MEMORANDUM OPINION AND ORDER
MARVIN E. ASPEN, UNITED STATES DISTRICT JUDGE
Publications International, Ltd. ("PIL") filed this action seeking a declaratory judgment that its admittedly unlicensed book, "Welcome to Twin Peaks -- A Complete Guide to Who's Who & What's What," does not infringe any trademark or copyright registered or owned by Twin Peaks Productions, Inc. ("TP Productions").
28 U.S.C. §§ 1332, 1338, 2201, 2202 (1988). TP Productions has moved to dismiss the complaint under Federal Rule of Civil Procedure 12(b)(2) ("lack of jurisdiction over the person") and 12(b)(3) ("improper venue"). For the reasons set forth herein, we grant the motion and dismiss the complaint.
PIL is a company which publishes a variety of consumer resource books and periodicals (including "Consumer Guide"). PIL claims that its publications "evaluate, critique and comment upon products and current events which impact the purchasing public." Complaint at 2. PIL is an Illinois corporation with its principal place of business in Lincolnwood, a Chicago suburb. It also maintains a small office in New York City. "Welcome to Twin Peaks" contains 128 pages of episodic plot summary, character description, and illustrative photographs. Its cover price is $ 3.95.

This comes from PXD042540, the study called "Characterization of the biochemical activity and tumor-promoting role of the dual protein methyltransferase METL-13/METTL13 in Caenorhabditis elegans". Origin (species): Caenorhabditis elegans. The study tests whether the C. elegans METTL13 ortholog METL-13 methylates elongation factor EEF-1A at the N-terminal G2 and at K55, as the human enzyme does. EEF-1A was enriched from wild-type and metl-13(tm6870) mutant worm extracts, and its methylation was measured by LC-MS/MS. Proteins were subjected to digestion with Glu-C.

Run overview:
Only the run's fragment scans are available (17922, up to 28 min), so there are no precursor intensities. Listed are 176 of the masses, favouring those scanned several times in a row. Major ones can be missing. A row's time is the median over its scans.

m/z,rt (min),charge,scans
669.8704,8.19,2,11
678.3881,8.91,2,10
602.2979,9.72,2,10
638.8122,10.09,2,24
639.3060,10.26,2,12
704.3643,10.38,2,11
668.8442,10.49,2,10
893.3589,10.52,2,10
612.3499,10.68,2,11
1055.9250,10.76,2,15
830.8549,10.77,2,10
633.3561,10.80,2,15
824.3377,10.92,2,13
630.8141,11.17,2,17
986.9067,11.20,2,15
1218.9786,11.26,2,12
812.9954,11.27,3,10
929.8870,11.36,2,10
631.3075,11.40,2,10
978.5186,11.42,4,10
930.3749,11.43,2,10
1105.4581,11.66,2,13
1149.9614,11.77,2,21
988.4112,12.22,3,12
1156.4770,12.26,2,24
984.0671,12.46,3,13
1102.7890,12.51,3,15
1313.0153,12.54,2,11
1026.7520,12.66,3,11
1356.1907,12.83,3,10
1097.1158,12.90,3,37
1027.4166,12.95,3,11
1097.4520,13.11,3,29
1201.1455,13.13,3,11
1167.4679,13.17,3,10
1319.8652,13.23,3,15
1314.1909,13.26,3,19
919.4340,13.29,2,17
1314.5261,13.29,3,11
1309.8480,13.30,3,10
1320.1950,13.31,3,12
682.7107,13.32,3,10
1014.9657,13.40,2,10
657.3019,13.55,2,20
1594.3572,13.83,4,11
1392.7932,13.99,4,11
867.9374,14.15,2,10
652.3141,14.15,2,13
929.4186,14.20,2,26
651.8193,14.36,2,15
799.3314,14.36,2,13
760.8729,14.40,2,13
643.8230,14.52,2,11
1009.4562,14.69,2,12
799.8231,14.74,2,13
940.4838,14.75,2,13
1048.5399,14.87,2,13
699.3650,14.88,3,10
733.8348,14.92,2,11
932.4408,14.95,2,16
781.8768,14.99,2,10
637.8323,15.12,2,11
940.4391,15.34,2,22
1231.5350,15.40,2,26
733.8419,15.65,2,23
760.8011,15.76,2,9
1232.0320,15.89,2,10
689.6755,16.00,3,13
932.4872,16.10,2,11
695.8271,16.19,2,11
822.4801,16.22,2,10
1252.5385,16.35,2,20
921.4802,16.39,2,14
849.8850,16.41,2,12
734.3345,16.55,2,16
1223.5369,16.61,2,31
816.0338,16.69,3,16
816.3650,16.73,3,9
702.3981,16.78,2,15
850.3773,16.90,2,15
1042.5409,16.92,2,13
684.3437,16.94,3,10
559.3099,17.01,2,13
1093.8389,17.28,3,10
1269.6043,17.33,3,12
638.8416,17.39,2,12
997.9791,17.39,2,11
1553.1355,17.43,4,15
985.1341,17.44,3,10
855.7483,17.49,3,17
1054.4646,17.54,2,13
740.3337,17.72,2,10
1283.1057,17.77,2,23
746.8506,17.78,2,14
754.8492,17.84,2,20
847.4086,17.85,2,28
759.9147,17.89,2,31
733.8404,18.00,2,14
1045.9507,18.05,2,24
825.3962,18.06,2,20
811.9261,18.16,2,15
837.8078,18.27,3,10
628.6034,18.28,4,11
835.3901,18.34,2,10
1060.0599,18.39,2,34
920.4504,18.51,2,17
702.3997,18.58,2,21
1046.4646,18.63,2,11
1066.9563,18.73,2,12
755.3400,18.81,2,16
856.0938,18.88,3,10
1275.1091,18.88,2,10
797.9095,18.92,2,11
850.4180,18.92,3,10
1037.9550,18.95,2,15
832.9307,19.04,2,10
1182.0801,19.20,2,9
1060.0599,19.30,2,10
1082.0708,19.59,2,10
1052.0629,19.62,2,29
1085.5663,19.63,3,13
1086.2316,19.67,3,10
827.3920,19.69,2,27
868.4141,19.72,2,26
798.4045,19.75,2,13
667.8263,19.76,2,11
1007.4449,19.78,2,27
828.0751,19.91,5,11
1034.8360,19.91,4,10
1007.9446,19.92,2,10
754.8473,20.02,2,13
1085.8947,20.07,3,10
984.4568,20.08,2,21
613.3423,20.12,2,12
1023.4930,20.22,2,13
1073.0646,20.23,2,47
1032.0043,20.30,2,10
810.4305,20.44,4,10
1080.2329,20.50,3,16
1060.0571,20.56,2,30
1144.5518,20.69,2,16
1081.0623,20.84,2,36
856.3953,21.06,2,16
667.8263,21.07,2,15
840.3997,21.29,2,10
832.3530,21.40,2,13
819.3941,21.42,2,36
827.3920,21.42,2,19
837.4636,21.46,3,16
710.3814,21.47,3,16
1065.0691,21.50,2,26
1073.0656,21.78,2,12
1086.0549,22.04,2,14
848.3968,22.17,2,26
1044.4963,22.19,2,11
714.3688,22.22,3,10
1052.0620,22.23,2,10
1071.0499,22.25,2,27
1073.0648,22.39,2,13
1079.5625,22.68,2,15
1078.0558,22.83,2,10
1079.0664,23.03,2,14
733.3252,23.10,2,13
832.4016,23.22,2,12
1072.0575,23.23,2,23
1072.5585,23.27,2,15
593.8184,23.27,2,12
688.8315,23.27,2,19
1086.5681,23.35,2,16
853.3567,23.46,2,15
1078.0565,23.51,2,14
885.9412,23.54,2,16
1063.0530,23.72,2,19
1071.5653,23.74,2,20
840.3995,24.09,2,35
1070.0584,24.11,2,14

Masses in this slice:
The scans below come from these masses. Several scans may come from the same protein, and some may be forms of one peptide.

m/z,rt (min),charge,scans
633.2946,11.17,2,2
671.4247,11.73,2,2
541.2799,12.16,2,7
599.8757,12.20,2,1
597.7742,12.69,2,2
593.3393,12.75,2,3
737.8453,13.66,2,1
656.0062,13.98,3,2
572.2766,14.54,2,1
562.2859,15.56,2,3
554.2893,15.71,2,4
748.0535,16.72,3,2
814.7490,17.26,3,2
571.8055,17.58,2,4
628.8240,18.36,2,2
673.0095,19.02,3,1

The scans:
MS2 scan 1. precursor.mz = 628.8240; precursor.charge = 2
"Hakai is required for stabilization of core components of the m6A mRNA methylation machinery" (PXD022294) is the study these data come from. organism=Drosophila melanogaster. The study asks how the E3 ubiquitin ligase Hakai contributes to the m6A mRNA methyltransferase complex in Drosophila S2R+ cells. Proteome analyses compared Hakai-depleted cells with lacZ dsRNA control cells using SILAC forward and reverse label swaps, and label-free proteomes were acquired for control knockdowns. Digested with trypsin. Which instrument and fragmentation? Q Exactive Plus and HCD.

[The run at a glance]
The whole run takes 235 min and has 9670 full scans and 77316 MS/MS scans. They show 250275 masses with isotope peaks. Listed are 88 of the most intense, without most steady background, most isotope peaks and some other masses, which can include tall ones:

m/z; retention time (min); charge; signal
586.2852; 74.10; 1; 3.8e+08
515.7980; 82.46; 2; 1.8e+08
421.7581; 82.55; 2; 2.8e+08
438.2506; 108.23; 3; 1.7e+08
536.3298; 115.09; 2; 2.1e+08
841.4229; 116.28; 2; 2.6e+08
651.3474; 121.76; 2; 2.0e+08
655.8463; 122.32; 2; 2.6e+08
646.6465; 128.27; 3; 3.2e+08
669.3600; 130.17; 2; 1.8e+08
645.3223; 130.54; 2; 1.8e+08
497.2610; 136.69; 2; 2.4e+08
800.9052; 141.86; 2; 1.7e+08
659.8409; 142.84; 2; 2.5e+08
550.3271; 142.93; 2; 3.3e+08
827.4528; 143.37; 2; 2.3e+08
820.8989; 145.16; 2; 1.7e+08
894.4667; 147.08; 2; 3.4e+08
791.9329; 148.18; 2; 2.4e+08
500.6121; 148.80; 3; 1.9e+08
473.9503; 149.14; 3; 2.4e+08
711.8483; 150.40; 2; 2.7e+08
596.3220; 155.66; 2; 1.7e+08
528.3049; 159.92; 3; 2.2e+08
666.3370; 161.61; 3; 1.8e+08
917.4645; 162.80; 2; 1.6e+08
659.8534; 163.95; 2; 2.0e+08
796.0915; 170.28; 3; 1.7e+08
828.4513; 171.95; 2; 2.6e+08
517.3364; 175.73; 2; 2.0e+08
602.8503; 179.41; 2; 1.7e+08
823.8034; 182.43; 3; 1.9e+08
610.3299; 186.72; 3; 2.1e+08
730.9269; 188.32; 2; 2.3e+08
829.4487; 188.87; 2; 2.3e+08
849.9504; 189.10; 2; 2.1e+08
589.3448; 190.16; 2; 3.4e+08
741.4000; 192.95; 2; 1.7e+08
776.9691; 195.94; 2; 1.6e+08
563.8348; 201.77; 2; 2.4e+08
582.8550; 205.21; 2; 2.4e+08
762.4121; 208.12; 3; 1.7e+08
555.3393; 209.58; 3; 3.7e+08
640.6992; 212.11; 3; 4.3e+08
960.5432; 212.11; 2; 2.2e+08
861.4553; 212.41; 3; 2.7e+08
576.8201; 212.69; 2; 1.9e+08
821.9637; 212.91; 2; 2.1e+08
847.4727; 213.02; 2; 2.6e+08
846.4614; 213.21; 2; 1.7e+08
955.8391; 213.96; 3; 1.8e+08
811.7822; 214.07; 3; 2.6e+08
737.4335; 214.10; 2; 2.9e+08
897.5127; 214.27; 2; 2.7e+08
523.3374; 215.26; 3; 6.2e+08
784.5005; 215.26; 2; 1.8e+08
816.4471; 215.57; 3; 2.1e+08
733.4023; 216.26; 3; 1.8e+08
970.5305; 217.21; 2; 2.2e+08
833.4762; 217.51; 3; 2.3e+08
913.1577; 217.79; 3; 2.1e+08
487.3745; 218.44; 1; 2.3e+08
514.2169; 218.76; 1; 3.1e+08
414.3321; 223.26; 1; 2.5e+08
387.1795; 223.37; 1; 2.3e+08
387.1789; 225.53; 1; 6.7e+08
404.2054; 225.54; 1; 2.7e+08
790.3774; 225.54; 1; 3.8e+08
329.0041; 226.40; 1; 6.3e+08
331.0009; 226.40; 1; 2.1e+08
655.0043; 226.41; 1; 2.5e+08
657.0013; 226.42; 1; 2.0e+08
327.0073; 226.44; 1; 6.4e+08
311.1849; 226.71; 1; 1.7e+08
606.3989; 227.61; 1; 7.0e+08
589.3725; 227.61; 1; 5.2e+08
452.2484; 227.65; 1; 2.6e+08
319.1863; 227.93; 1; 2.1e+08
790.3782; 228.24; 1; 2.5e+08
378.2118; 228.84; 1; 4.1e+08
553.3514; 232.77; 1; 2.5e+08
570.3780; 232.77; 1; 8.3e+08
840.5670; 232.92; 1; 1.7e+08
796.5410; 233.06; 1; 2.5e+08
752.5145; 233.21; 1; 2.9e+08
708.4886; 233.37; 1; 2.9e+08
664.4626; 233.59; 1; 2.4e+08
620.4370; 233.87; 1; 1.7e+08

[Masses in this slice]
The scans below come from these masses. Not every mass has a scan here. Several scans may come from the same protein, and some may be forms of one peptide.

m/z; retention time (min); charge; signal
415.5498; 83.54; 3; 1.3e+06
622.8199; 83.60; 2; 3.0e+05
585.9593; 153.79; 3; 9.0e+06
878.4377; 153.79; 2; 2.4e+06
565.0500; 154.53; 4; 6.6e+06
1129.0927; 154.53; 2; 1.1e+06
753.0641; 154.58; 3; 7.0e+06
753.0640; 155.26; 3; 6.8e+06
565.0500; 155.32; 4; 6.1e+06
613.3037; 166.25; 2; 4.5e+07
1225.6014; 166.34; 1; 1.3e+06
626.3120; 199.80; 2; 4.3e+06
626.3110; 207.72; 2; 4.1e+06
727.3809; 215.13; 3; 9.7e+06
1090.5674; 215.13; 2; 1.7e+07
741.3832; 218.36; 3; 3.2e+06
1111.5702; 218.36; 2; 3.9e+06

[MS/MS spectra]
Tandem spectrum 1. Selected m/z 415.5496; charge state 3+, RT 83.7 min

TP Productions produced the much-ballyhooed (but now apparently cancelled) network television series "Twin Peaks," the (as PIL's book aptly puts it) "loopy, brooding, and surrealistic" prime-time soap opera that generated critical acclaim (fourteen Emmy nominations in 1990) and, at least initially, a large and rabid viewing audience. The production company is incorporated in California, and has its principal place of business in that state as well. It holds copyrights in all of the Twin Peaks programs thus far aired, and also owns various Twin Peaks trademarks.
On October 5, 1990, TP Productions' New York counsel sent a letter to PIL's New York office demanding that PIL discontinue publication of "Welcome to Twin Peaks." PIL promptly filed an amendment to its original action adding TP Productions as a defendant.